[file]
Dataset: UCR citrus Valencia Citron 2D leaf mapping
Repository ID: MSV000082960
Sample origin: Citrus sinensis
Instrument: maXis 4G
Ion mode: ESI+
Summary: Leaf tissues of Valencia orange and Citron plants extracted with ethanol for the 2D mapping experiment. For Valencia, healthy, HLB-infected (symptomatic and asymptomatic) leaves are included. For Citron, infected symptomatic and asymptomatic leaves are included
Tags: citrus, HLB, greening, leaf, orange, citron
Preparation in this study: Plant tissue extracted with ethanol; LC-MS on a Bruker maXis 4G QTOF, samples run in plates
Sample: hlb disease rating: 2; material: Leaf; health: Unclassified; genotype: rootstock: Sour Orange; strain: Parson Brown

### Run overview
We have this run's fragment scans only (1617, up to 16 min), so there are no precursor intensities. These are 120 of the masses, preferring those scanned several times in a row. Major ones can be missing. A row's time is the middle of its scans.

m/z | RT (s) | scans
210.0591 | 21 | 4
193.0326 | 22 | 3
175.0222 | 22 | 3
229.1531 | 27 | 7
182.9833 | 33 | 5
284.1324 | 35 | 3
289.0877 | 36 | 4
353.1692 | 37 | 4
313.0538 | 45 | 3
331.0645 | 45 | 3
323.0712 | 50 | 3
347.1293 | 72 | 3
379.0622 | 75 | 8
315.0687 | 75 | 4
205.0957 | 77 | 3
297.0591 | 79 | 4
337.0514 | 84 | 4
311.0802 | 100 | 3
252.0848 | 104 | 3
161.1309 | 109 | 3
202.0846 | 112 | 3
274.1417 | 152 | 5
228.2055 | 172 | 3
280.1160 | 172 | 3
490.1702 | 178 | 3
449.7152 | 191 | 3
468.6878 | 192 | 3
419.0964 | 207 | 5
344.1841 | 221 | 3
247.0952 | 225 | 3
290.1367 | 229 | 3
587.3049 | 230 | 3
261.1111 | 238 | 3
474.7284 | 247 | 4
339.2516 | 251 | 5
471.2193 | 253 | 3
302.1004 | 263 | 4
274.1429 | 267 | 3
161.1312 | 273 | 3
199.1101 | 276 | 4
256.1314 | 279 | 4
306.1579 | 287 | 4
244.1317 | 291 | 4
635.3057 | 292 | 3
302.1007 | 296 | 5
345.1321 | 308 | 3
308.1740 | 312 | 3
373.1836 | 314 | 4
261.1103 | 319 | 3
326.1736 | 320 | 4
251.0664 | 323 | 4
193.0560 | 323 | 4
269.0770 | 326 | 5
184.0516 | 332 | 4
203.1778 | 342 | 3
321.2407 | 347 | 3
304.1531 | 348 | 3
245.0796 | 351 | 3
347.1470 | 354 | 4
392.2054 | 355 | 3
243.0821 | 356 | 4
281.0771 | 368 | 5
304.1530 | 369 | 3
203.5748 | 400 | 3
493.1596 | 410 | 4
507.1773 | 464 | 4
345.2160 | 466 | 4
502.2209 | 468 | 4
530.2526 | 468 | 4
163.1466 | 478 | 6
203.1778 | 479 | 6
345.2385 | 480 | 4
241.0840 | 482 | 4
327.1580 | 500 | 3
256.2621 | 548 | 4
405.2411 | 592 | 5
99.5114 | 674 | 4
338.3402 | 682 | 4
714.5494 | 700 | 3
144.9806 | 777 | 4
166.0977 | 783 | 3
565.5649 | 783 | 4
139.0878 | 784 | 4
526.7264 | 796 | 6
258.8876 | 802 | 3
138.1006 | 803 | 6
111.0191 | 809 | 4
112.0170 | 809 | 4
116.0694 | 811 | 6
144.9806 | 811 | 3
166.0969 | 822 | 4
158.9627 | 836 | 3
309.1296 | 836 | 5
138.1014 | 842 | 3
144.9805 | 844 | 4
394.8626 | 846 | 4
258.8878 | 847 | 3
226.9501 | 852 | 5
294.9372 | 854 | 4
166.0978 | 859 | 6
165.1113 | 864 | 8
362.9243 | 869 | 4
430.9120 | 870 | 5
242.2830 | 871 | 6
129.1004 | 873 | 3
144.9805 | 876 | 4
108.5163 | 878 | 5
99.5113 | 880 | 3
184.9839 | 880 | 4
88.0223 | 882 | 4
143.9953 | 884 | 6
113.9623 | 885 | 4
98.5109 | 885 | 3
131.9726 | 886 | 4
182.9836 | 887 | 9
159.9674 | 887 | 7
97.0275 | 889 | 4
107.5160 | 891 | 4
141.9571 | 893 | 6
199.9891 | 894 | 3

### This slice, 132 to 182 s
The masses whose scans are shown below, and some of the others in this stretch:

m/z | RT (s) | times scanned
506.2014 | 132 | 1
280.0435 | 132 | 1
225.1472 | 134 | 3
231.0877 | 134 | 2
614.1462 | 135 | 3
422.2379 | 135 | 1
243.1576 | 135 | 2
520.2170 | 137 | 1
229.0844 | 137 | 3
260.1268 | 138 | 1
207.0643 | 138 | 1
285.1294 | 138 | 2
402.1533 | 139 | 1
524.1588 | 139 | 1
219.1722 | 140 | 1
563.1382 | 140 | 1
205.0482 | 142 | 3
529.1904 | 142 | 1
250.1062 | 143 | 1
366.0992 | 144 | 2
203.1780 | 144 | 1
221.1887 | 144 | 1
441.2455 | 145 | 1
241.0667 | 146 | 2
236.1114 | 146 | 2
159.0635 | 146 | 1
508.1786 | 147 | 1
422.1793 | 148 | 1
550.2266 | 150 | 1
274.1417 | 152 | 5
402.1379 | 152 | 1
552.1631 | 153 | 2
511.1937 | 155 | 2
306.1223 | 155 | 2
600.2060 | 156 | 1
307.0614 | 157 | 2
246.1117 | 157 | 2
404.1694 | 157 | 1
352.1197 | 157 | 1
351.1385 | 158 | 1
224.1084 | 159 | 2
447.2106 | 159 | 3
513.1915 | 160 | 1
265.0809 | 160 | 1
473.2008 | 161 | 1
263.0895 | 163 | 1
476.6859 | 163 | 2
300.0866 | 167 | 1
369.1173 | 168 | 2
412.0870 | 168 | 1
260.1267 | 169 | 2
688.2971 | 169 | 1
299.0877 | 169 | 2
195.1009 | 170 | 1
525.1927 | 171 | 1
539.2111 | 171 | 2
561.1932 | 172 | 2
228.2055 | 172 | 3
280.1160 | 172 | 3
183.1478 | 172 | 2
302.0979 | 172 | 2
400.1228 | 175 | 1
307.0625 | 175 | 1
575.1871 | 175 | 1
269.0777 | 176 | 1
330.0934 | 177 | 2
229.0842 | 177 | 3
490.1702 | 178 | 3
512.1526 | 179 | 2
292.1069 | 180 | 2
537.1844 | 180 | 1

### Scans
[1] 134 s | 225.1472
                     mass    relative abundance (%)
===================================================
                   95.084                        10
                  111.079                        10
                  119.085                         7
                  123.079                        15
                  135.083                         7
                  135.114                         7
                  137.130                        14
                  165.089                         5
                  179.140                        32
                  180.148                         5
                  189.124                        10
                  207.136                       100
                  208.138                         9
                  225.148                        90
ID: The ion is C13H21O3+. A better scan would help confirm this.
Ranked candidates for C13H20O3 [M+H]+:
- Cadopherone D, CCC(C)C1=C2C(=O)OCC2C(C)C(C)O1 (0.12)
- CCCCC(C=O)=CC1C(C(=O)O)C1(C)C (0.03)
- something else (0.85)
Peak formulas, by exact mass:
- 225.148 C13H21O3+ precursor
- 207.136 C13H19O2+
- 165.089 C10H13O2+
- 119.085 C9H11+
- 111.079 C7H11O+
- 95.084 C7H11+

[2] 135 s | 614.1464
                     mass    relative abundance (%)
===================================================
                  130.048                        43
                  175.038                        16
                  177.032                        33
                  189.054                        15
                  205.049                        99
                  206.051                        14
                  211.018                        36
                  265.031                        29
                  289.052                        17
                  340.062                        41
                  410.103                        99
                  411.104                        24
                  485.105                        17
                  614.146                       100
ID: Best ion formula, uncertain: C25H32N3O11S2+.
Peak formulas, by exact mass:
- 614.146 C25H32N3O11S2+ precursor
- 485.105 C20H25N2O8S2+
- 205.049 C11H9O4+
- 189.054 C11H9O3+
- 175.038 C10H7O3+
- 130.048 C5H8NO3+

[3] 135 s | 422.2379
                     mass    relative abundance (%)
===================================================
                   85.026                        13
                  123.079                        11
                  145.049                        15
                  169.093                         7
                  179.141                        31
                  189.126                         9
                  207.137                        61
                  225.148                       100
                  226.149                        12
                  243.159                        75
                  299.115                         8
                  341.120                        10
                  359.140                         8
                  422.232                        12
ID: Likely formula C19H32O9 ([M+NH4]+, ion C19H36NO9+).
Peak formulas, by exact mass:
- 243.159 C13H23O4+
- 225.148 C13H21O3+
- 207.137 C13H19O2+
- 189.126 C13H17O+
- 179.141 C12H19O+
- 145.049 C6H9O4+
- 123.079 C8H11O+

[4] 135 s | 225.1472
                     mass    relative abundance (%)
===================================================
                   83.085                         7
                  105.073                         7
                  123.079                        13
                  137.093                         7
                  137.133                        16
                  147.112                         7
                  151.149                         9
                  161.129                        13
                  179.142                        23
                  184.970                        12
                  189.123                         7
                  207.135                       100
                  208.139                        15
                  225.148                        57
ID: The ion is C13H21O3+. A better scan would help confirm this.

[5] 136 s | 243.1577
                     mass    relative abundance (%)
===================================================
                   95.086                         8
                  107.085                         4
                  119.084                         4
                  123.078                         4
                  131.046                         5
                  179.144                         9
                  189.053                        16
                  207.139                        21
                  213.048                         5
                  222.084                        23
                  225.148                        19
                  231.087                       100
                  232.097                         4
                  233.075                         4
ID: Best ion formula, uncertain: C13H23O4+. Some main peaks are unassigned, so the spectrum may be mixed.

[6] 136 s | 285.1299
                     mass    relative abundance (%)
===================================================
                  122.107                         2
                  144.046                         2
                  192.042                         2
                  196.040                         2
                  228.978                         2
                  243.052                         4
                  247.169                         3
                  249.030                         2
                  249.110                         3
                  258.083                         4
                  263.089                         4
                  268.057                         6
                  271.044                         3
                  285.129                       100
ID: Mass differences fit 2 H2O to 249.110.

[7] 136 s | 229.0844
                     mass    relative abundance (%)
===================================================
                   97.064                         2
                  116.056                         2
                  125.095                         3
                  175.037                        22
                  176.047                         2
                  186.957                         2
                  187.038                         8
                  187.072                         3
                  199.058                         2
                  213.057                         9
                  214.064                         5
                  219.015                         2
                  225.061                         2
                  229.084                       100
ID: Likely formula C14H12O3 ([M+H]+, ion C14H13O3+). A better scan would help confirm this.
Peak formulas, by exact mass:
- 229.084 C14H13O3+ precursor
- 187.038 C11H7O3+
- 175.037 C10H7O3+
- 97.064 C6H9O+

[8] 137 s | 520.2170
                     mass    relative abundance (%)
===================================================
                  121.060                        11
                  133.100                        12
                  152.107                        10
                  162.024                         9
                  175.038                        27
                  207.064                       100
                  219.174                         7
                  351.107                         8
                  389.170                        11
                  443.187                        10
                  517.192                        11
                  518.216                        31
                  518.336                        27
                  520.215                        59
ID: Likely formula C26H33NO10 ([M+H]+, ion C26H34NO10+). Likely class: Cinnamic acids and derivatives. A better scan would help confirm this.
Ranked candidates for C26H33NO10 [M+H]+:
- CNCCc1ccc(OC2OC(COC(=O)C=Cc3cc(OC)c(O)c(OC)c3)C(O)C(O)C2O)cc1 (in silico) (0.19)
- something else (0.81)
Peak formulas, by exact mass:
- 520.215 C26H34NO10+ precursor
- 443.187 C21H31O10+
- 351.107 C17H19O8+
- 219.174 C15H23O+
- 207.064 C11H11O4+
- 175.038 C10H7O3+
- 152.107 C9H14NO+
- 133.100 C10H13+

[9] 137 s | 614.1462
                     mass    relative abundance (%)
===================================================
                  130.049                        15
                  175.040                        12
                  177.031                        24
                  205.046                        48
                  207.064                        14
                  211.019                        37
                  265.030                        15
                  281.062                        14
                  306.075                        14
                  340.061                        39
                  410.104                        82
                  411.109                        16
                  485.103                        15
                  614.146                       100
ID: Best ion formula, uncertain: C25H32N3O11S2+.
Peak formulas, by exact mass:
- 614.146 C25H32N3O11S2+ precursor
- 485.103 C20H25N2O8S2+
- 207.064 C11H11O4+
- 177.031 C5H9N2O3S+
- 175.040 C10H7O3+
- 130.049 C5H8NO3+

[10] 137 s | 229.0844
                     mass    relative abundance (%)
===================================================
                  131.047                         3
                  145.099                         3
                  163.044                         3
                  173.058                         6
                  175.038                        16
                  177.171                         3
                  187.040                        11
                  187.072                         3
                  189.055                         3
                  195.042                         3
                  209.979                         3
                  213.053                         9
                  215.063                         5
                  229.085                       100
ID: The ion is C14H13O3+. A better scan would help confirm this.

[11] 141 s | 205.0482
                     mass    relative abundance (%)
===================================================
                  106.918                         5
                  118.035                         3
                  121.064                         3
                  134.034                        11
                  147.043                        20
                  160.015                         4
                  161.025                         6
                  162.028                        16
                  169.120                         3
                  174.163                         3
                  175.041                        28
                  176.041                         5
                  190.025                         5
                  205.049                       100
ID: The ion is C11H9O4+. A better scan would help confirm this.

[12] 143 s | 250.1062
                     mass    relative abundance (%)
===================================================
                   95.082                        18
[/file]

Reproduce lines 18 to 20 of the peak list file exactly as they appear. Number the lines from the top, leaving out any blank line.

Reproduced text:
284.1324 | 35 | 3
289.0877 | 36 | 4
353.1692 | 37 | 4